Online Alternatives

In this Oregonian article the successes of an online school are touted as a potential solution for students looking for a new mean of success.

And it works for some.

Over 1800 students are enrolled in this online school with high levels of success in reading, scores comparable to public schools in math and reading, and special needs students with passing rates near their fully-abled peers. Sounds wonderful.

Except there's a catch: "Connections Academy is off-limits for any student who can't arrange for a learning coach to be home with them for five or six hours, five days a week."

I would contend that any student who is getting assistance online and who has a full-time tutor is going to perform quite well. This signals to me children of middle to upper-middle class parents who normally outperform their peers in public schools anyway.

While I like the opportunities afforded (pun intended--sorry) these students, I do believe the comparisons are a bit disingenuous.

My high school uses online learning to allow credit retrieval, but we encounter a few major difficulties with normal hours online credit retrieval:
1. The curriculum is not aligned with ours.
2. The rigor falls far short.
3. The course requirements (of the course being made up) are not required of the online students.
4. The students regularly finish the retrieved credit in less than six weeks (with no real plan for the other 12 weeks).
5. The students have a high failure rate in the next teacher-led course in the sequence.

However, we are seeing some successes with Moodle. This Blackboard styled online system allows teachers to require the same knowledge as our normal classroom setting courses, but also allows the work to be submitted and worked on online. It's not a cure-all, but it does greatly improve the online systems and programs we have used in the past, especially the current credit retrieval programs.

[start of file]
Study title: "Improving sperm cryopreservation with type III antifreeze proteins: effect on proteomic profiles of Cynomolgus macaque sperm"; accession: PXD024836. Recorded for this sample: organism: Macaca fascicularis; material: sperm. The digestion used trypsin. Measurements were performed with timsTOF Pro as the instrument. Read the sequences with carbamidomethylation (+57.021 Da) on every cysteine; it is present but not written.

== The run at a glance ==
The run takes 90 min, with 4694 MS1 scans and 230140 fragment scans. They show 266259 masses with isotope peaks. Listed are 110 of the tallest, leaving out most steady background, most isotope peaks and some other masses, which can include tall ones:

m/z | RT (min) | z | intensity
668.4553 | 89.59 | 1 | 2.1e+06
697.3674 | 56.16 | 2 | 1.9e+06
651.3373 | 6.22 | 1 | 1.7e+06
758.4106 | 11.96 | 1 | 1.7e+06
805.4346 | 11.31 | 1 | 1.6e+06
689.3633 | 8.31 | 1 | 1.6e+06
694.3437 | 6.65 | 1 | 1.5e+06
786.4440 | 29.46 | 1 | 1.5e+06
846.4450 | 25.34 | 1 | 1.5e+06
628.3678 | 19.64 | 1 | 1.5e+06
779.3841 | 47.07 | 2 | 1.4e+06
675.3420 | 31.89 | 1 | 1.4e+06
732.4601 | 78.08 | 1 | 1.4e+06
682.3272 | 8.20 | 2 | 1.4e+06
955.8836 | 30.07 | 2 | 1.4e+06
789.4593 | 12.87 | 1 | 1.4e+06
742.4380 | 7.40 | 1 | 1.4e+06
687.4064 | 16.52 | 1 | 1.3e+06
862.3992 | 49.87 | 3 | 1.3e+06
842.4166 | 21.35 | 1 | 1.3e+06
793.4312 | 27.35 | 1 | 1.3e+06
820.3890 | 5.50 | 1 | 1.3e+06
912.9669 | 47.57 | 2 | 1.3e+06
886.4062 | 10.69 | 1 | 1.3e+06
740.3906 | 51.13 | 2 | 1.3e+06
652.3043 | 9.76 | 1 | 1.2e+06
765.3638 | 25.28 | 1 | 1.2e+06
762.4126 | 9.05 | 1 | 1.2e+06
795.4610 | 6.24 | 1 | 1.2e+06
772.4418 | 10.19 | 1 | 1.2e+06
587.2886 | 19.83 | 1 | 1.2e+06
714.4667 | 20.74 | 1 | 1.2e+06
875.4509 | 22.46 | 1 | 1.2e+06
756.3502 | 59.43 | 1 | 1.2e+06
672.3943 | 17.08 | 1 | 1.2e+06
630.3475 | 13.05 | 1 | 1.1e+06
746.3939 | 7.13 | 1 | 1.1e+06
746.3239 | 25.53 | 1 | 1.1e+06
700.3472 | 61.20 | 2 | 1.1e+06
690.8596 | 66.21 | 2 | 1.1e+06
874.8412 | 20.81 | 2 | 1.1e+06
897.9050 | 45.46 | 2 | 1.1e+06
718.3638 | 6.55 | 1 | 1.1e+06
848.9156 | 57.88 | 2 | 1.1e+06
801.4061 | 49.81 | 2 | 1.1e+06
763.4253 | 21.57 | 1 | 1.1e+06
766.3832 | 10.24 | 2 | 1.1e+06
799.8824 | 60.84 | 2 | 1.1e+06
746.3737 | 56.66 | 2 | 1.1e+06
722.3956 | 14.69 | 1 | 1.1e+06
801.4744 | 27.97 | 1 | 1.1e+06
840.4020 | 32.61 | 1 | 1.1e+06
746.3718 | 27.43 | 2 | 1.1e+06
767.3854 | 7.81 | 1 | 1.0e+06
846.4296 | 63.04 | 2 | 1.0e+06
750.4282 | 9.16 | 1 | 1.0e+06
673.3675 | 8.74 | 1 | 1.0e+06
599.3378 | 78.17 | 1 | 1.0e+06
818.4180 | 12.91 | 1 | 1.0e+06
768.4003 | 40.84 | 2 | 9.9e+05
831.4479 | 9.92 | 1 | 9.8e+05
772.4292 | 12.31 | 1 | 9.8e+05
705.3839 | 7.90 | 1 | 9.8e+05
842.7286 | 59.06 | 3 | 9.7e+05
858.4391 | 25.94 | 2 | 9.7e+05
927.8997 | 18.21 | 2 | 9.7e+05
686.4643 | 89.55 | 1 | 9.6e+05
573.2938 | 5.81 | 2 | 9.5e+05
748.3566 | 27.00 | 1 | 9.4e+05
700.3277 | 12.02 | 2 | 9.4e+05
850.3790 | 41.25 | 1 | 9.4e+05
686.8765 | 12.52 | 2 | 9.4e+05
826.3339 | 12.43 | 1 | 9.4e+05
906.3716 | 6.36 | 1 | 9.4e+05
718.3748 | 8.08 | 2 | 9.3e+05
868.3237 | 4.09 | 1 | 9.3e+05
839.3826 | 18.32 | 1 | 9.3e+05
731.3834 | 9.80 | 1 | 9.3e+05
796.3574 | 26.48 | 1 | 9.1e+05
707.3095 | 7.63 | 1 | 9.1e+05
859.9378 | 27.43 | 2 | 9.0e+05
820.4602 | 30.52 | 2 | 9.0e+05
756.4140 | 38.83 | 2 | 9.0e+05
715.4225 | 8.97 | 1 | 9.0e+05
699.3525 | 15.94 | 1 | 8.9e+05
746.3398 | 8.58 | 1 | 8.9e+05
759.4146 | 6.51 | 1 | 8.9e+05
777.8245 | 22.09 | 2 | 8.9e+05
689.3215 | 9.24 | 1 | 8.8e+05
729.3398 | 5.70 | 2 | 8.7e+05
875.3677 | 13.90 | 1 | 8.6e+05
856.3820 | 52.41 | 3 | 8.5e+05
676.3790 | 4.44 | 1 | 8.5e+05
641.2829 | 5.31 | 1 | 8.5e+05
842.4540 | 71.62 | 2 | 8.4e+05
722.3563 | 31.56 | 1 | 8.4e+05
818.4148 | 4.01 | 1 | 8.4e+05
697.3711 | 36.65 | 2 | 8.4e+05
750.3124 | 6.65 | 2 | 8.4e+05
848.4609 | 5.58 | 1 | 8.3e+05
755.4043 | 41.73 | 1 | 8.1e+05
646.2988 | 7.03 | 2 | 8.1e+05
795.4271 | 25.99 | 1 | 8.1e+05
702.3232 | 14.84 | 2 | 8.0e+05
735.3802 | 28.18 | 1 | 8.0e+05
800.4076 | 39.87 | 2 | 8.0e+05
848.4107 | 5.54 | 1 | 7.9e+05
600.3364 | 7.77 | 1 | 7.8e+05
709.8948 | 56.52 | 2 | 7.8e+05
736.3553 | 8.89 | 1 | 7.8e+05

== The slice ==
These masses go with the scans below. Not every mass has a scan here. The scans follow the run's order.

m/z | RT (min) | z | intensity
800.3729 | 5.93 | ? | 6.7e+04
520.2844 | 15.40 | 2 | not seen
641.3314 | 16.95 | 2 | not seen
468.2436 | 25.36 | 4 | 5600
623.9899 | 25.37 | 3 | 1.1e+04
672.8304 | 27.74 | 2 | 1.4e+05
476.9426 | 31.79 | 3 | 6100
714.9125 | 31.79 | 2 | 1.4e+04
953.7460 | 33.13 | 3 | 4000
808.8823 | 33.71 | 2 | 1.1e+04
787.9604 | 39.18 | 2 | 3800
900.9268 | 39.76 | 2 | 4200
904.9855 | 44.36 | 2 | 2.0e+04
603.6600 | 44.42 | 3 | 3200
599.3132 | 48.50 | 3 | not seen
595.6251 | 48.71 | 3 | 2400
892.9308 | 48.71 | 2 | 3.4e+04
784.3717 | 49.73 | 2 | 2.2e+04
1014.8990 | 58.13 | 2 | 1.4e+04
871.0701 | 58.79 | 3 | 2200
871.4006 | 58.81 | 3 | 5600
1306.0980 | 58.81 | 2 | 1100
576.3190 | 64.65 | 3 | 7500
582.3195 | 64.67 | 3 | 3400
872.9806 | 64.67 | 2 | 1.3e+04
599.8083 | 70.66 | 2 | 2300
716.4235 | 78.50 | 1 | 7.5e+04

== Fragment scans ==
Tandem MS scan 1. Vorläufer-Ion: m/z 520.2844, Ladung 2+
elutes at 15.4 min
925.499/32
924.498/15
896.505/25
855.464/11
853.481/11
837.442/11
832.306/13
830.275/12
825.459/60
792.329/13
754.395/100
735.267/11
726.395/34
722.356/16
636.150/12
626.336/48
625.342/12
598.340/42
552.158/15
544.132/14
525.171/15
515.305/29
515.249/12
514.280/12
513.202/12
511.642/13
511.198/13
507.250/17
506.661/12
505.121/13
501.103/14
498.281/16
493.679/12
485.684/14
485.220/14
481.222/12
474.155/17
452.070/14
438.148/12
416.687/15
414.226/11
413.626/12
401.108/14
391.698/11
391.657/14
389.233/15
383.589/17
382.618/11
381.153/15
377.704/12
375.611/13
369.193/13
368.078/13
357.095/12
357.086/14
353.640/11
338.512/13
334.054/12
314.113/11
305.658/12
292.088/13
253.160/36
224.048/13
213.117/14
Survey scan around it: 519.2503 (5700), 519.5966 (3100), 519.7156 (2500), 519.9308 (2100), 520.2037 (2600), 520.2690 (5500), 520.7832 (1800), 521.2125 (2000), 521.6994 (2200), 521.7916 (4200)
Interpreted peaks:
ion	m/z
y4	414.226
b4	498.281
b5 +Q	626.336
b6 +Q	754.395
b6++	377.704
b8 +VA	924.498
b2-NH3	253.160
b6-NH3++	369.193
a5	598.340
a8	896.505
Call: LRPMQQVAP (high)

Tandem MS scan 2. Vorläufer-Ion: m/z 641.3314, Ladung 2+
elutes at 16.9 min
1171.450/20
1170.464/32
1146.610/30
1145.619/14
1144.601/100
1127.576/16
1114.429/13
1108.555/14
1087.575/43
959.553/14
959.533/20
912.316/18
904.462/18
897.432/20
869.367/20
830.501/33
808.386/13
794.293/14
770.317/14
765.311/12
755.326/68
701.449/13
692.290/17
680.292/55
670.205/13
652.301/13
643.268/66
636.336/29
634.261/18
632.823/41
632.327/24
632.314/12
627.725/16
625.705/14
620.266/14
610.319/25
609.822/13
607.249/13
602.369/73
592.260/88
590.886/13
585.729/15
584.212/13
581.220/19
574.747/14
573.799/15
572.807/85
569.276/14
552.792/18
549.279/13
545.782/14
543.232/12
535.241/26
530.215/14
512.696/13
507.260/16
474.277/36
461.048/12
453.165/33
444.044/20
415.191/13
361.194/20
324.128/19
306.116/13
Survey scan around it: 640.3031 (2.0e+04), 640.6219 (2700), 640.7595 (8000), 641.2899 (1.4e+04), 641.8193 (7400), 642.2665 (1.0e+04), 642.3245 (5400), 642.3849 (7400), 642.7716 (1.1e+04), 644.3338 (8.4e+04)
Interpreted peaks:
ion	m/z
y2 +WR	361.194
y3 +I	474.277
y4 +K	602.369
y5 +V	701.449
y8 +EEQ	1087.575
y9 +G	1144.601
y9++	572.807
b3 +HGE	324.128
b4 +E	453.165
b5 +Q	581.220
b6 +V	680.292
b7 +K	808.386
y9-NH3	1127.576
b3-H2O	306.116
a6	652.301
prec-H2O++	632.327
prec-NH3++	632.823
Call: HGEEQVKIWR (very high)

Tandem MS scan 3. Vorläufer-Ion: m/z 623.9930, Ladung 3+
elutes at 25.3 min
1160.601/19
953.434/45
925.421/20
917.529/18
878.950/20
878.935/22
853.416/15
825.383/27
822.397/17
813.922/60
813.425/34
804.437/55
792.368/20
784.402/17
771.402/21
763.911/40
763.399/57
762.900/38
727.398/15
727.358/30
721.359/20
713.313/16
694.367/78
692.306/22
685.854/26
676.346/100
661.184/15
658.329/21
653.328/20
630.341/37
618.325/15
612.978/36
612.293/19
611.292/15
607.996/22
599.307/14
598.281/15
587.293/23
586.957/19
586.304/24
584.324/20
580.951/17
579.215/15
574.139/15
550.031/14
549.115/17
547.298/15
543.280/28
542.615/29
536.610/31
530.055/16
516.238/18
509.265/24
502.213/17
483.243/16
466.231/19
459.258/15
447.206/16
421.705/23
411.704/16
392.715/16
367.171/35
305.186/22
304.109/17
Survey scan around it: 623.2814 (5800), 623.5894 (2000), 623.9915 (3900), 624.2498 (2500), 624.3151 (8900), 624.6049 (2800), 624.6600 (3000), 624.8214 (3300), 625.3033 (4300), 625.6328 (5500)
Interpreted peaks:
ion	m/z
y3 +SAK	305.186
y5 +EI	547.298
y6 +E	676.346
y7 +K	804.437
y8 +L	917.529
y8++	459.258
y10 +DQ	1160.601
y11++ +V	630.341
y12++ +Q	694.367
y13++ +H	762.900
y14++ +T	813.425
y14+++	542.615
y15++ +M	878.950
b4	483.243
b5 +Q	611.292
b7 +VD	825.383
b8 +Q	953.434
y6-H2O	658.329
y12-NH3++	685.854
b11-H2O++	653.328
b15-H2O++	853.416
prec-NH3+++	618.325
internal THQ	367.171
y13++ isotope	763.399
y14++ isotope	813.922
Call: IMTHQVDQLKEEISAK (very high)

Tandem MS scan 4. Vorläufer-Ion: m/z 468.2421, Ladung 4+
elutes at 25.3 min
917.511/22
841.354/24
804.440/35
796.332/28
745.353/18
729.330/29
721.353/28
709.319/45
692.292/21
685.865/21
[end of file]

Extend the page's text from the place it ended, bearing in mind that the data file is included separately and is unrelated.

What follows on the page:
I would love to see online learning take hold in my community, but I also believe the rigor and content requirements must be included. In addition, I think teachers from our school (preferred) or teachers with the skills and and background in the content area (who understand our aligned curricula and become part of our departments) must instruct the online courses.

This requires support from the district in dollars, time, resources, and people, so we'll see how serious it is to provide online classes with the rigor and high standards of the regular classroom.

Tuesday, December 25, 2007

The "Duh" Study

While flipping from channel to channel last night, I came across a report on Fox News about education. The researchers found that students who crammed all night for a test, the so-called "all-nighter," earned lower grades than the students who studied a bit at a time throughout the semester.

Essentially, the study explains that good students outperform bad students.

You don't say?!

This study and the feature itself seem emblematic of the new data movement: data must be provided for everything, even for common sense conclusions. Unless a formal assessment or study is used, the results are often discounted, not accepted, or ignored altogether.

While I believe formal studies and assessments are important, I do hope that informal assessments and qualitative data--the messy stuff that may not fit into a pretty chart--are not dismissed too quickly; they are weighted with authority as well.

(60 minutes after the above post) Update: I found a link briefly explaining the study in the Seattle Times. The way this article is worded, the study seems more like it focused on sleep deprivation, but the Fox News report seemed more like a good student vs. bad student study. Regardless, it still reads as common sense proved with data.